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I work with students that have a lot of difficulty performing roles that benefit the group as a whole. Their mentality is that they all want to be the winner or at least play the most important part, and so they struggle with the fact that everyone is important and plays a role in success for the group. I am asking here because my knowledge of any kind of RPG where roles are assigned and must be performed is extremely limited. Any help would be greatly appreciated.

I have 10 year-olds, usually 8-10 of them. Fantasy is fine, but probably need to stay away from demons and black magic. My initial thought that started this was an economy type rpg.

What I'm really looking for is a game where the students are required to perform a role that differs from everyone else's, and if they don't perform it well (as in trying to do someone elses "job") they fail as a group.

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closed as off-topic by nitsua60, doppelgreener, Ruut, Miniman, Purple Monkey Dec 6 '15 at 5:53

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Hi, and welcome to RPG.SE. A very interesting question, and I'm sure there will be some very good answers. A couple of things could help form those however. What ages are we talking about? And are you looking for any specific subject matter? i.e. is Fantasy going to be OK, or are you looking at real world environments? – SnakeDr68 Jun 20 '13 at 13:50
Oh, right, I forgot to put in the specifics. I have 10 year-olds, usually 8-10 of them. Fantasy is fine, but probably need to stay away from demons and black magic. My initial thought that started this was an economy type rpg. What I'm really looking for is a game where the students are required to perform a role that differs from everyone else's, and if they don't perform it well (as in trying to do someone elses "job") they fail as a group. – TCRivers Jun 20 '13 at 13:51
Welcome. Independently of the game you should consider split the class in groups, maybe recruiting some help to manage it. I don't have good experience playing with groups of 8+, so I imagine playing with 10 kids would be madness. Also, it will be difficult that every kid shines (which is part of your lesson) with so many characters. – Flamma Jun 20 '13 at 18:31
You might also look at cooperative boardgames, like Pandemic and Shadows over Camelot. – gomad Jun 20 '13 at 19:48

One problem you're going to run into with any traditional RPG is going to be size of your group. 8-10 players is usually pretty large for a cohesive RPG experience.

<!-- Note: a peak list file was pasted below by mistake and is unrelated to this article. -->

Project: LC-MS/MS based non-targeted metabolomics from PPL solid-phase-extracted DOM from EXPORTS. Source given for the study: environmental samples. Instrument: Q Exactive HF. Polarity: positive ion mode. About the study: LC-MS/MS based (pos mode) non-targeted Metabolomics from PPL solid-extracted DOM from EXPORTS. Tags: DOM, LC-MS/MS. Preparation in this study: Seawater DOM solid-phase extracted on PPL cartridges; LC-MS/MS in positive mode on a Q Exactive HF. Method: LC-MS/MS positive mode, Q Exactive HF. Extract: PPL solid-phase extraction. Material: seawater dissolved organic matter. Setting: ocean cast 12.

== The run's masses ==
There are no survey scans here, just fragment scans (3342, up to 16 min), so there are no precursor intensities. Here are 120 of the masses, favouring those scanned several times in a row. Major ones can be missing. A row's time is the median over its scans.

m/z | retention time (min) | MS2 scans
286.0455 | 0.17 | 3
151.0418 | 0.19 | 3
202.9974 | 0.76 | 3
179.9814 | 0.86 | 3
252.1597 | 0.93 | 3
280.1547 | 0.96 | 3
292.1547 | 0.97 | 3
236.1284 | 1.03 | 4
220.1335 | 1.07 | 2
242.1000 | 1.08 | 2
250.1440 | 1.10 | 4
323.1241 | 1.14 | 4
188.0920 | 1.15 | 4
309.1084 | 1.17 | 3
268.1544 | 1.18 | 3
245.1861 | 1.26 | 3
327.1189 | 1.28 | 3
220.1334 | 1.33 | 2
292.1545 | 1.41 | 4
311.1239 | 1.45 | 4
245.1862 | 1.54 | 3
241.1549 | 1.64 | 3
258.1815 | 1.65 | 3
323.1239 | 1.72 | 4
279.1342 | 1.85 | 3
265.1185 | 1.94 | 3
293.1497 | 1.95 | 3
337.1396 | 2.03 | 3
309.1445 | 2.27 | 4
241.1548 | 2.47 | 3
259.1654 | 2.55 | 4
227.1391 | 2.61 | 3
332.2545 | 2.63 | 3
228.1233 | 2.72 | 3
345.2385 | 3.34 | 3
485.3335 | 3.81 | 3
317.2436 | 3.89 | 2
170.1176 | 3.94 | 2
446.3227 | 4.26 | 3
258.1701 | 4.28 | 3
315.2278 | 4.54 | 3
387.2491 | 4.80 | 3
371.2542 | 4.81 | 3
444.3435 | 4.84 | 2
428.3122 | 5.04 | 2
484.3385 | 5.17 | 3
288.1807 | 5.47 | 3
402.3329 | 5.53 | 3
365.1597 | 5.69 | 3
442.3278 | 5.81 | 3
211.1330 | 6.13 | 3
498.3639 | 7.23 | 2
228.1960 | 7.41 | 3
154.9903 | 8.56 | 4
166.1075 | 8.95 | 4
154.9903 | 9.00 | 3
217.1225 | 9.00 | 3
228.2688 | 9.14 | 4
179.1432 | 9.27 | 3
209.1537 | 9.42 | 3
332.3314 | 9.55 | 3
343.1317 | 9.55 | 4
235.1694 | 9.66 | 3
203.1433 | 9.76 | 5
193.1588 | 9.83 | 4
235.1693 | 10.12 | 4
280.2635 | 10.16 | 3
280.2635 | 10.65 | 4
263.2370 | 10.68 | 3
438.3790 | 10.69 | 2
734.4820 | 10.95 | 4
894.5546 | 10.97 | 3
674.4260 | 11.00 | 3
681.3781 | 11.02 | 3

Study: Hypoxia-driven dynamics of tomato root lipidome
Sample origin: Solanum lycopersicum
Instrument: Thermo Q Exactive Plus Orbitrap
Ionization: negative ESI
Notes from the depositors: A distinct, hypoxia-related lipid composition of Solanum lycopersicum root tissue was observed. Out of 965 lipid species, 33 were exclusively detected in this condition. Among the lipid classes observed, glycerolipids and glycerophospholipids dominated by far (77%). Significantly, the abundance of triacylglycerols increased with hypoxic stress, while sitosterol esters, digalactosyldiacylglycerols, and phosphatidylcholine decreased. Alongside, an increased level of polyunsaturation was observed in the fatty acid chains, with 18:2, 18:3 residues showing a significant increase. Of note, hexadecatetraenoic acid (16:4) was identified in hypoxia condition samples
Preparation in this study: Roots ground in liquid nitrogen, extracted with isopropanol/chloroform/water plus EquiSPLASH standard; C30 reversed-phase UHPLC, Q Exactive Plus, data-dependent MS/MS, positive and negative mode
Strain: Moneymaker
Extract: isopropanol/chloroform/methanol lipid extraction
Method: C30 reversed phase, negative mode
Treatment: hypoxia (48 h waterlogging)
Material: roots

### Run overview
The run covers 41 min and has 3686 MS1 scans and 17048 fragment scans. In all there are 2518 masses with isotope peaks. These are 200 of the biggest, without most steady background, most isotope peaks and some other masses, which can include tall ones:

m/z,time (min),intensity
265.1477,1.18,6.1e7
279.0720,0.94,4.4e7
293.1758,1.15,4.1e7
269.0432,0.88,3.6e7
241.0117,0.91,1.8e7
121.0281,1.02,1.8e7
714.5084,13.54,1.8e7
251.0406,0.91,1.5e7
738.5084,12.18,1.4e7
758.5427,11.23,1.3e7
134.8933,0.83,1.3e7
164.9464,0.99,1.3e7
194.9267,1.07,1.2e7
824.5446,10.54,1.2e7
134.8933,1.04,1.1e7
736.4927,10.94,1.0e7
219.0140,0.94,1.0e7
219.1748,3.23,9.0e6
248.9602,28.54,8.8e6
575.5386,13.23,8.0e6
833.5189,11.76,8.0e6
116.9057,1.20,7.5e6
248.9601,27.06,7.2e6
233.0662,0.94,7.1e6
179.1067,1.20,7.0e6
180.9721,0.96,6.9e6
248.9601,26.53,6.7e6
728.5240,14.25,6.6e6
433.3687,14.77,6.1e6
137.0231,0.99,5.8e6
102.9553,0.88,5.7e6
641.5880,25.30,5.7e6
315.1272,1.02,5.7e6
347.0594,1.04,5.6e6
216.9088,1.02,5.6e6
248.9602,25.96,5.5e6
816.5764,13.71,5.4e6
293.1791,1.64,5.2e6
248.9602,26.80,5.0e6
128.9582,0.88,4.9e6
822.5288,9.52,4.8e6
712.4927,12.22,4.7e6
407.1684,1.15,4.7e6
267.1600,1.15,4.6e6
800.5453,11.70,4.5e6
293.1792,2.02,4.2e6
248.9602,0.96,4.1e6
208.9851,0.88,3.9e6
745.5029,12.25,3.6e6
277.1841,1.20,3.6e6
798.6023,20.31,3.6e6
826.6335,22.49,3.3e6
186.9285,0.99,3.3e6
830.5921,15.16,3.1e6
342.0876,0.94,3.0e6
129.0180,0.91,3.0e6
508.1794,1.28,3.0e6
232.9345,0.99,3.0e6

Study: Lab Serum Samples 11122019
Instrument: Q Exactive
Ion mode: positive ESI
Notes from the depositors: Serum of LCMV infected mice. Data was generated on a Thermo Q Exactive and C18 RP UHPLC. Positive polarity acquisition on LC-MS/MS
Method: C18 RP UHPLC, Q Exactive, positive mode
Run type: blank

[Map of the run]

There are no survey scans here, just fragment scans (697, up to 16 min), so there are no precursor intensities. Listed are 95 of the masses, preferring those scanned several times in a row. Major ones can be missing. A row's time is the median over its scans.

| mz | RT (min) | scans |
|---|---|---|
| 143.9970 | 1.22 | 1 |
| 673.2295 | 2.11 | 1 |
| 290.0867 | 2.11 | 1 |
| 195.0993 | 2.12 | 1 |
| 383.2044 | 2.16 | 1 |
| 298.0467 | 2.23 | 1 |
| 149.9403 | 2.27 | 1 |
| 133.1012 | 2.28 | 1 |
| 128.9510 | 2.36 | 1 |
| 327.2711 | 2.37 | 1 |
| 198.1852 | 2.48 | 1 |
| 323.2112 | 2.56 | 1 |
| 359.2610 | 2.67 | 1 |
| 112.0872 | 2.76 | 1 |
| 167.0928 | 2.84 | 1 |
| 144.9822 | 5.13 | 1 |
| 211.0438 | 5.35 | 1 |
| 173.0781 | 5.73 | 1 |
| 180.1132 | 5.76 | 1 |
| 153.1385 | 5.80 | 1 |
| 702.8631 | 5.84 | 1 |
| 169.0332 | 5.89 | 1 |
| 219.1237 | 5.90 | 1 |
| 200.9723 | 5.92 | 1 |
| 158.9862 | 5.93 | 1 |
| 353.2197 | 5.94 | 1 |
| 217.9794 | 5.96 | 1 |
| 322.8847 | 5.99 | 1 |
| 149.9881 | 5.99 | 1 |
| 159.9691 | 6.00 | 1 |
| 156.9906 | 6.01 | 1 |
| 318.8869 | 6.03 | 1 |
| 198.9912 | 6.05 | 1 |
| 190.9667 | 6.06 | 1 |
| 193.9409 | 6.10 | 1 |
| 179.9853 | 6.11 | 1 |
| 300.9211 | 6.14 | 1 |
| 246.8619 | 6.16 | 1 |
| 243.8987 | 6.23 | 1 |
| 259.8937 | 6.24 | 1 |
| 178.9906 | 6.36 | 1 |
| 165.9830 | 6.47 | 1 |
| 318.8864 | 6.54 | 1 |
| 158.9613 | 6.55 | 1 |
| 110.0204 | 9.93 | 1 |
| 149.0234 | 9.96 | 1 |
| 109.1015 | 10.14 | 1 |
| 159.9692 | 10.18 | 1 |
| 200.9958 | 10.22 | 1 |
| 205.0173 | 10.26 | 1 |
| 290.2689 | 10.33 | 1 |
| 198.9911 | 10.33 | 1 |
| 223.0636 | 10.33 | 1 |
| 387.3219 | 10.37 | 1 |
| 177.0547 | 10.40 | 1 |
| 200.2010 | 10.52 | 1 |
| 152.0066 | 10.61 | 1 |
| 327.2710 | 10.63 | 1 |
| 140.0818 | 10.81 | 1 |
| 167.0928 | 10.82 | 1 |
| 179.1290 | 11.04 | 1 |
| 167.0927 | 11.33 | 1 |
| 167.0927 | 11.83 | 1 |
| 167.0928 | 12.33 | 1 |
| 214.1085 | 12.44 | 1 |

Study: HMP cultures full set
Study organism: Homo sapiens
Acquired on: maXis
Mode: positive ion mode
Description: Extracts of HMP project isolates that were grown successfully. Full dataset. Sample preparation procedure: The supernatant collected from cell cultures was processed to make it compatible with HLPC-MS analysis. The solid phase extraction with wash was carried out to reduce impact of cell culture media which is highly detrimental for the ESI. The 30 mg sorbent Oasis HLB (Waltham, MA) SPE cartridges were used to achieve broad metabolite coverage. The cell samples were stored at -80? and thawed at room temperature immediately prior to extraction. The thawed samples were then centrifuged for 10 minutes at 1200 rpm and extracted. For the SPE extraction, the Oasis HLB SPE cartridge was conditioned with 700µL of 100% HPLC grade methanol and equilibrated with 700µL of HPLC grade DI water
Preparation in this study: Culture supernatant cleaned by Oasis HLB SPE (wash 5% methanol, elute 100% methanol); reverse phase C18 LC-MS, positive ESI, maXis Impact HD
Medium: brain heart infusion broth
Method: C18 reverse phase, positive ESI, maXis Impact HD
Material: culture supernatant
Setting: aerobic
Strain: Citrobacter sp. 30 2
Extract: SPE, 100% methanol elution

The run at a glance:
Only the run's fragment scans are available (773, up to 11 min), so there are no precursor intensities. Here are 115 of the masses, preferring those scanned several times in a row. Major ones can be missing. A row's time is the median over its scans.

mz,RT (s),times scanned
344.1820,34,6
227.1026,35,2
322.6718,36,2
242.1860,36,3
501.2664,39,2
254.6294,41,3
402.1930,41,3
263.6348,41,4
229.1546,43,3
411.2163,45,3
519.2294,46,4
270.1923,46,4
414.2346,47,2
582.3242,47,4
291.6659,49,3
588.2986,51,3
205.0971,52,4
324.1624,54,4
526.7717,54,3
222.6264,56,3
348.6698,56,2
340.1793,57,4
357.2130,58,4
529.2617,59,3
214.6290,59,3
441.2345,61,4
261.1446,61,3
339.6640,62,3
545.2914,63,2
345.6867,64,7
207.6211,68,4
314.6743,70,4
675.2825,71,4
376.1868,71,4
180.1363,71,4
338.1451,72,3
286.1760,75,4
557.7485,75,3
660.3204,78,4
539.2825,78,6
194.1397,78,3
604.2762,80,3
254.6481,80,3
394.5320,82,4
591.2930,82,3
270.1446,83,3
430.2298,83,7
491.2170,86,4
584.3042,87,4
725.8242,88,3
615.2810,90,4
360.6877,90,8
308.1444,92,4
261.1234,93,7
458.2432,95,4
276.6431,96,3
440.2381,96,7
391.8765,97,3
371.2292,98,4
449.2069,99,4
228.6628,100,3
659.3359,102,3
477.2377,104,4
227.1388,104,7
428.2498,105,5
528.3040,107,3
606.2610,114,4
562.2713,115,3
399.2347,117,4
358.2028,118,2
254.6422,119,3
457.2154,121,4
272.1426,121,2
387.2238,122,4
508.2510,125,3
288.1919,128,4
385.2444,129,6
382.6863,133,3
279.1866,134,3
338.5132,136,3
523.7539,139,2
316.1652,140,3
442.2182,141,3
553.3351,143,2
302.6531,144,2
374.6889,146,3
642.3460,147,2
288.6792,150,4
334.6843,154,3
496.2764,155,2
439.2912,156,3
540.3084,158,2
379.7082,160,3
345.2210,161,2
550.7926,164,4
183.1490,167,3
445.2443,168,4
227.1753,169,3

That said, I'd recommend three different systems. They all lack something of your requirements, but in both cases that shortcoming can be overcome with a bit of creativity.

My first recommendation would be Dungeon World. It is a D&D sort of game, where the group goes in search of adventure in a fantasy world. There are different classes, with each falling into a specific role based on their use of moves. These moves give the ability to attack a monster, heal a party member, or do other things that are somewhat specific to the needs of the party. You can act outside of the restrictions of these moves, but you will be penalized for it. The nice thing about this one is that it's pretty strictly narrative; the players narrate what the characters do, and if they have a move that would be triggered, that move just happens. It does lack specific strictures on what players can do, and with creativity they can get around limitations.

My second recommendation is Leverage. It is based on the television series of the same name, and each character takes a role in a group that pulls off heists. While it does satisfy your requirement of the characters working together, as each character is exceptional in his own area, but only mediocre in others, I hesitate on giving this a thumbs up for a few reasons. First, it's geared towards adults in themes. You could get around that with a bit of re-work however. Second, the system is a bit crunchy. It does work well with adults and is fast paced, but I think that will fall down with younger players. Third, while it is based on doing the right thing- the way that they are done isn't necessarily a good message for younger kids. Again, this can be overcome with work on your part, but the default scenario is one in which everyone is on the wrong side of the law doing good things.

My final recommendation would be Do: Pilgrims of the Flying Temple. This is also the one I'd most recommend. While it does not have set classes or roles, it does emphasize helping each other through obstacles and everyone getting an equal turn to affect the story. It's also quite geared towards younger players and is very light hearted. Again, it is a narrative game, so it helps inter-person relationship skills.

One thing that all three have in common is that they are narrative games- they are based more around the story, playing the character, and crafting a narrative rather than merely rolling the dice. I think that no matter what you choose, this would be a good direction to take, as it helps them to talk through problems with the obstacle and each other.